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Gluten free, dairy free cupcakes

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Anniversary cake with the LASS logo, how very professional … and yummy

The first speaker was Dr Helen Mackie, who has worked at a variety of hospitals in Rehabilitation Medicine and is now in private practice at Mt Wilga Hospital in Hornsby, Dalcross Adventist Hospital and Sydney Adventist Hospital.  She is the Medical Advisor to the Australian Lymphology Association.  She spoke about surgical options for lipoedema, in particular about tumescent liposuction (here’s a link to the Wikipedia listing on tumescent liposuction).

Next we had a preview of Fat Legs and All, a puppet film created by Avril Lunken in consultation with LASS, to help raise awareness of lipoedema.  Avril  is an OT who usually creates a flyer for lymphoedema awareness month but took a very big leap out of her comfort zone this year, working with writers, puppeteers and musicians to create a visually stimulating, educational, short story.  Amazing job.

Dr Lyndall White then spoke about overcoming the emotional challenges of lipoedema.  Dr White is a Consultant Psychiatrist in private practice at Belmont Private Hospital.  She talked about PERMA – Positive emotion; Engagement; Relationships; Meaning and Achievement.  Most important, talk to you family and friends for support and reach out to a professional to help you come to terms with what is happening in your body.

Then the man who has it all … all the up-to-date scientific research into lymphology as well as a very cheeky sense of humour and an ability to speak without taking breath … Prof Neil Piller, Director of the Lymphoedema Research Unit at Flinders University.  Neil is passionate about lymphology and is a patron for LASS.  He tirelessly educates about lymphoedema worldwide and is very generous with his time.  The take home message (if I tried to summarise his talk I’d never finish this post) is … try and eat a Mediterranean diet – one rich in olive oil, coconut oil, avocado oil, red wine (after all, it does have Resveratrol), almonds, walnuts, fruits and vegetables and oily fish like salmon, tuna and herring.  And exercise as much as you possibly can.  He had us all up taking five deep breaths, extending our arms as far back behind us as we could go (I give this exercise as homework to my lymphatic clients) to stimulate the lymphatic system.  He recommended swimming, yoga, tai chi but also any activity that your body is comfortable with, so if you like running and it doesn’t cause you pain – then run!  I know the running comment was of particular comfort to a number of women who enjoy running but have been told they should not do it and so were in two minds.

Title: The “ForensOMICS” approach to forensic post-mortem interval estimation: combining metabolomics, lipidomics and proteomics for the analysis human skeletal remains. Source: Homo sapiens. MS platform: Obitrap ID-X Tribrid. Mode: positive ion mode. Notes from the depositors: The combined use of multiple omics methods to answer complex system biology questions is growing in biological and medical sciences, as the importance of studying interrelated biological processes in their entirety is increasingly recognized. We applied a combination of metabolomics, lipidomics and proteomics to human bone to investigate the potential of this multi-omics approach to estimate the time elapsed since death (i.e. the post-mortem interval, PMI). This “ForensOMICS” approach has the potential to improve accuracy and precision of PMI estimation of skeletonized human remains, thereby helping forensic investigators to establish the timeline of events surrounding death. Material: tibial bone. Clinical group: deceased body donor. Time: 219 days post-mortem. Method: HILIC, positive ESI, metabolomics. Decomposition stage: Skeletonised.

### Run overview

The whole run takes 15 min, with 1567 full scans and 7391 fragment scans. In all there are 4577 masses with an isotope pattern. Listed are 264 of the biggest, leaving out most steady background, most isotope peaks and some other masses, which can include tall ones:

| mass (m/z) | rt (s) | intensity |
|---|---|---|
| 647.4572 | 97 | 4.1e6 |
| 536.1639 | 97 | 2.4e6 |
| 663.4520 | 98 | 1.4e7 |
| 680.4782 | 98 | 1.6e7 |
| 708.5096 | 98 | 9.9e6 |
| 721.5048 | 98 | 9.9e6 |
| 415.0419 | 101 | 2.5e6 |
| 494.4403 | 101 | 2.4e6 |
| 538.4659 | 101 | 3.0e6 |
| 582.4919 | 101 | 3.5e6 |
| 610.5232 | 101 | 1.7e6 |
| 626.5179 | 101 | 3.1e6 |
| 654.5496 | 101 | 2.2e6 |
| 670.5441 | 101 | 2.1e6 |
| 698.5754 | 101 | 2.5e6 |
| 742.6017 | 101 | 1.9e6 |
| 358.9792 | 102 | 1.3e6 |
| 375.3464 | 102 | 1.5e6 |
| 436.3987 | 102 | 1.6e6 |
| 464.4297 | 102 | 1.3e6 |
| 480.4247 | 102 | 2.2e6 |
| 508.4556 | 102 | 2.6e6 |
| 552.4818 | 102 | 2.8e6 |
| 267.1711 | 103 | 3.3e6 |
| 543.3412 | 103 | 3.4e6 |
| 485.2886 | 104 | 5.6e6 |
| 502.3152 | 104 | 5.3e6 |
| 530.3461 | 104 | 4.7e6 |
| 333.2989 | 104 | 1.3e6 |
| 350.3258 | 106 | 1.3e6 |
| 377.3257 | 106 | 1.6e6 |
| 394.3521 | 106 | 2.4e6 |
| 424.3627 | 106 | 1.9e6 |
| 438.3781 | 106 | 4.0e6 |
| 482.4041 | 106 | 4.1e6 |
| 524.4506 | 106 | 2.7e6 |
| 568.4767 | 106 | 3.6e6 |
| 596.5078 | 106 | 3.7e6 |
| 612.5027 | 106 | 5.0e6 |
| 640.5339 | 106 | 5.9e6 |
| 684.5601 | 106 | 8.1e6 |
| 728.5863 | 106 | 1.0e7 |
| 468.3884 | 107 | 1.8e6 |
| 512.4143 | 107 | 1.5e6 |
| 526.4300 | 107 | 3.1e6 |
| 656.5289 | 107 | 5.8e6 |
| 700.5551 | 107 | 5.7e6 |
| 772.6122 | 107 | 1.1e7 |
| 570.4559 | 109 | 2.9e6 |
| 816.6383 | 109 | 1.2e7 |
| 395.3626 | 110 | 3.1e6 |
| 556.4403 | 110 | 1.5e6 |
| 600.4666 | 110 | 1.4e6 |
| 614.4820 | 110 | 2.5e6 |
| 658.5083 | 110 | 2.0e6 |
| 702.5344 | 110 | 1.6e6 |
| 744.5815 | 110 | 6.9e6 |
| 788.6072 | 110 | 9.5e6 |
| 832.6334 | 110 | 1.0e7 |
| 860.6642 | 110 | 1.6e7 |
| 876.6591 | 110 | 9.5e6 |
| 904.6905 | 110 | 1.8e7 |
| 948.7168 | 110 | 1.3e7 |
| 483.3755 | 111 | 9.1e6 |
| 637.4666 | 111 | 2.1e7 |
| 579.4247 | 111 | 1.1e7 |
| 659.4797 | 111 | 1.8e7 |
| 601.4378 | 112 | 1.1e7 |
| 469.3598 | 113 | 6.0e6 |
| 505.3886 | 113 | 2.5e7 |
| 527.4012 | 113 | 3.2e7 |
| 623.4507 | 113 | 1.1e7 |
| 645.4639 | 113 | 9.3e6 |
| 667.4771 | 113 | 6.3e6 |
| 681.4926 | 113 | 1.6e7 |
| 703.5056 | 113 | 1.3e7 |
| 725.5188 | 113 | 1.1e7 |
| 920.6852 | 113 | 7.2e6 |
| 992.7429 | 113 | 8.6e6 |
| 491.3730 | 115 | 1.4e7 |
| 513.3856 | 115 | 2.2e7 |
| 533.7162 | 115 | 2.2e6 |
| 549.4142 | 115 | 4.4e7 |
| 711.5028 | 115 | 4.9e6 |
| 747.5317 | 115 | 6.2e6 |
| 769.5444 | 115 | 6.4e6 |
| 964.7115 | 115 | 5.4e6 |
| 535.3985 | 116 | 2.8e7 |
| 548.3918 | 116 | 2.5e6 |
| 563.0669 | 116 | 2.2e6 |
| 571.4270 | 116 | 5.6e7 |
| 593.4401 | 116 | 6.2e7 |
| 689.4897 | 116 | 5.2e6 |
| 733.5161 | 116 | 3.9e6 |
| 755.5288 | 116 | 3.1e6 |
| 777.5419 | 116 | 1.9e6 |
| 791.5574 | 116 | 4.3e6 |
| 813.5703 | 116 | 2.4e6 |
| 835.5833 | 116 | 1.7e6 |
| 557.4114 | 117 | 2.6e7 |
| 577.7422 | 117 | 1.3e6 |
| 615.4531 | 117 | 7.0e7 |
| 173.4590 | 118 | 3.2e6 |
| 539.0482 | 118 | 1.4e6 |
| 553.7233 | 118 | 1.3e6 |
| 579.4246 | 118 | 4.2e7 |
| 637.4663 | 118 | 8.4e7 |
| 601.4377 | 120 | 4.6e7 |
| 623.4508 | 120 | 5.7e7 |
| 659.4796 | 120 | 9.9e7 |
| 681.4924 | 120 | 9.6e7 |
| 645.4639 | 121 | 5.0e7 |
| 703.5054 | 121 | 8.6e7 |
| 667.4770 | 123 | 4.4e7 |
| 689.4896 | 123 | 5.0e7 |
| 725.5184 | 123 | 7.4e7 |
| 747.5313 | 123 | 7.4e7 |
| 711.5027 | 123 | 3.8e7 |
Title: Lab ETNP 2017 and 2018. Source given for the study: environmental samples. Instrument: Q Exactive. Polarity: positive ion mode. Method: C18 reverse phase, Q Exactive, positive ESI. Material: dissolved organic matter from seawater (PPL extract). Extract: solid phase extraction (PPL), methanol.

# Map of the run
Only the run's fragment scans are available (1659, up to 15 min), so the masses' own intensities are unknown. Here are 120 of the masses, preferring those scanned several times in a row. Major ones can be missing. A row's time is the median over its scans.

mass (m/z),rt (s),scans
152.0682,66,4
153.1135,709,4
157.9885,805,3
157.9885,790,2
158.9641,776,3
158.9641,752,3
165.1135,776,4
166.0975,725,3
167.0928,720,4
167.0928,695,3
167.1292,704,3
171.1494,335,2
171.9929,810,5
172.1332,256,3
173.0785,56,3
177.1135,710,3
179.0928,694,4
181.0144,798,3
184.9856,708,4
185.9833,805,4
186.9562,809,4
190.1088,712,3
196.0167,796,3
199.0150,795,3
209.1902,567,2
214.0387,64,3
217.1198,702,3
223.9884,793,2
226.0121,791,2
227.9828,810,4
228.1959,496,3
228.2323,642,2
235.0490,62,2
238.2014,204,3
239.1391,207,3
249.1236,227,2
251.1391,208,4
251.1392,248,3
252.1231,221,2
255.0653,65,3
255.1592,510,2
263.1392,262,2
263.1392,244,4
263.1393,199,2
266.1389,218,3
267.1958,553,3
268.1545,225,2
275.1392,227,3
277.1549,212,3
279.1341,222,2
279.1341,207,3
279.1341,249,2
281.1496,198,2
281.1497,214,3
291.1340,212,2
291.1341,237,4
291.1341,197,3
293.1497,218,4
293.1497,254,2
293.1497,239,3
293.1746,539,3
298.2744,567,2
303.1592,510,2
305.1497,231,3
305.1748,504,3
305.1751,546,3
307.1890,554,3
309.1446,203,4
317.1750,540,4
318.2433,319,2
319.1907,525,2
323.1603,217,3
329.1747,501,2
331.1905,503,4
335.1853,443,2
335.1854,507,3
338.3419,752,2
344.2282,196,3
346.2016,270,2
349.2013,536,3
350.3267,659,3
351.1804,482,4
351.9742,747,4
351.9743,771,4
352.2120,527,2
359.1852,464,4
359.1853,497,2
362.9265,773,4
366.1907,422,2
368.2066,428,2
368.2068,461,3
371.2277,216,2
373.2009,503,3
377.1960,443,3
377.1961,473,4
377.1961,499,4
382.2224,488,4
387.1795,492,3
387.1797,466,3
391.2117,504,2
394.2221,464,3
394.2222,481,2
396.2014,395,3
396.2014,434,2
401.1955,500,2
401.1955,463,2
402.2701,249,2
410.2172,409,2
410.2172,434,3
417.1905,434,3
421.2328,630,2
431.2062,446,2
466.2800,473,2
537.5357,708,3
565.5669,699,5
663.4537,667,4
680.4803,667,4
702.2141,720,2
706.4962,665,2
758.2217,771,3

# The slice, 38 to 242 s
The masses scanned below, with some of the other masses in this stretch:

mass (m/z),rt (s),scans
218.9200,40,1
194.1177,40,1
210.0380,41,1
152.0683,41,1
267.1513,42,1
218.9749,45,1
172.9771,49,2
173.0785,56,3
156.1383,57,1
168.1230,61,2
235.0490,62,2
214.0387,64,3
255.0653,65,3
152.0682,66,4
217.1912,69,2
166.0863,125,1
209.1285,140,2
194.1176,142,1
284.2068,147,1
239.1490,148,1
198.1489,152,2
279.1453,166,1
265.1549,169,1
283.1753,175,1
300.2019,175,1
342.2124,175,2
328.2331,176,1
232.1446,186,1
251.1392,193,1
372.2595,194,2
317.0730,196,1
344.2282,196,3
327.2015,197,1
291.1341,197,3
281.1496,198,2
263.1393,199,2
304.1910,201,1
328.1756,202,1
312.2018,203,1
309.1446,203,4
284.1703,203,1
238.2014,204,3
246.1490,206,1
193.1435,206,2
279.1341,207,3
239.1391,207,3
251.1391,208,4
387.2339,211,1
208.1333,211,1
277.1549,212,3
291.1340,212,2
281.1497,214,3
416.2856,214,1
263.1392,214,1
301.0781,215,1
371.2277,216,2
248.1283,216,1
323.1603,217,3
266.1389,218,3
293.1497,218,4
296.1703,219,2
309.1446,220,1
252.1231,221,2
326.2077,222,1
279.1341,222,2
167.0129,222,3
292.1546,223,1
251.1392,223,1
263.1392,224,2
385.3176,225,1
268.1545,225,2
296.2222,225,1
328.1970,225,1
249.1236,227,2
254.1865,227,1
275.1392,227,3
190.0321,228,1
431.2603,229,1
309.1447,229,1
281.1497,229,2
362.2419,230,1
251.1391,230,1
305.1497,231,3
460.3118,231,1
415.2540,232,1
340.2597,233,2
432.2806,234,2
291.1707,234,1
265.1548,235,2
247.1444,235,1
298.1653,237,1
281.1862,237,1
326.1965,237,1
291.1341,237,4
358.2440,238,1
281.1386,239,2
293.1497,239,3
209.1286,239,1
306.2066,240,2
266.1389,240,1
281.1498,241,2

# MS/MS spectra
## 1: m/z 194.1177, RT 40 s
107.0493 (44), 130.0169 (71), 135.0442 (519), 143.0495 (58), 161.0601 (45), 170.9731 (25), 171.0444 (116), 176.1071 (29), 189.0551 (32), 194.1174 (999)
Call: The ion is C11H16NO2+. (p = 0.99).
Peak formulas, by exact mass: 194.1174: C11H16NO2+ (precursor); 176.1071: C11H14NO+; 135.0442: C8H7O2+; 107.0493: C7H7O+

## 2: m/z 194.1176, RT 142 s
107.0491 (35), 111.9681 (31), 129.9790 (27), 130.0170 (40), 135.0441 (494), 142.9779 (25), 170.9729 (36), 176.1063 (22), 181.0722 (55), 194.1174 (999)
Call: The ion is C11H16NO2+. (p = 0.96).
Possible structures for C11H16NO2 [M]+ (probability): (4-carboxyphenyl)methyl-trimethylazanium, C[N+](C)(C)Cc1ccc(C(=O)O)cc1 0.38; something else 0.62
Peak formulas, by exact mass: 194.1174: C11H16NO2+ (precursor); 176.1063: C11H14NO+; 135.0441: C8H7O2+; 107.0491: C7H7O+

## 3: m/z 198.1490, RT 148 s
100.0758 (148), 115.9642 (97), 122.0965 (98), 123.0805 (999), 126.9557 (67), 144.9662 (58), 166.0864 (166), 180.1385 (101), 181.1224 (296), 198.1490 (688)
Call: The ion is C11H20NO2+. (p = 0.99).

Next up was Kristin Osborn, owner and therapist at Newcastle Lymphoedema Clinic, also a sufferer of lipoedema.  She was wearing a fab tee-shirt with “Hippy Lippy Lady” on it, which is the name of the Lipoedema Awareness Campaign she has created.  She spoke about the Reid Sleeve Compression Garments, the only garments recommended for lipoedema patients (I’ll be looking more into these, that’s for sure).  She has set up a seven step program to treat her clients; anatomy education, products, handy hints & tips, infection control, safe and effective exercise, self massage and diet.  Her website has lots of great information you can take to your GP to try to educate them!  www.newlymphclinic.com.au

Following Kristin, we had Dr Susan Hodson – Medical Officer, Lymphoedema Services, Ballarat Health Services, Queen Elizabeth Centre, Ballarat.  She has written a paper called Lipoedema management: gaps in our knowledge.  At the start of her talk she jokingly introduced herself as “one of them”, as in … a medical practitioner.  But clearly she is different.  She also advocated exercise and diet in the management of lipoedema and spoke about some possible imbalances to look for, eg, check your thyroid function; cortisol levels (cortisol has been linked with weight gain which can play a part in lipoedema); and check the endocrine system as insulin production may be up (also a factor in weight gain).  Yet another passionate professional working to help ease the pain of lipoedema.

Lastly we had three members talk about their personal experiences getting diagnosis/treatment for their lipoedema.  It is not appropriate to relay those stories here but I’d just like to commend these women for their bravery in sharing experiences and photos with the gathering.

Here’s a link to a fantastic YouTube video entitled, You Mean It’s Not My Fault: Lipoedema, a Fat Disorder.  Well worth watching and sharing.

I’ve  barely scratched the surface of the day’s proceedings.  I met many courageous sufferers of lipoedema and some passionate practitioners (and some women who were both) and I just know that we can raise awareness of this condition.  We all just need to get talking.  Who’s with me?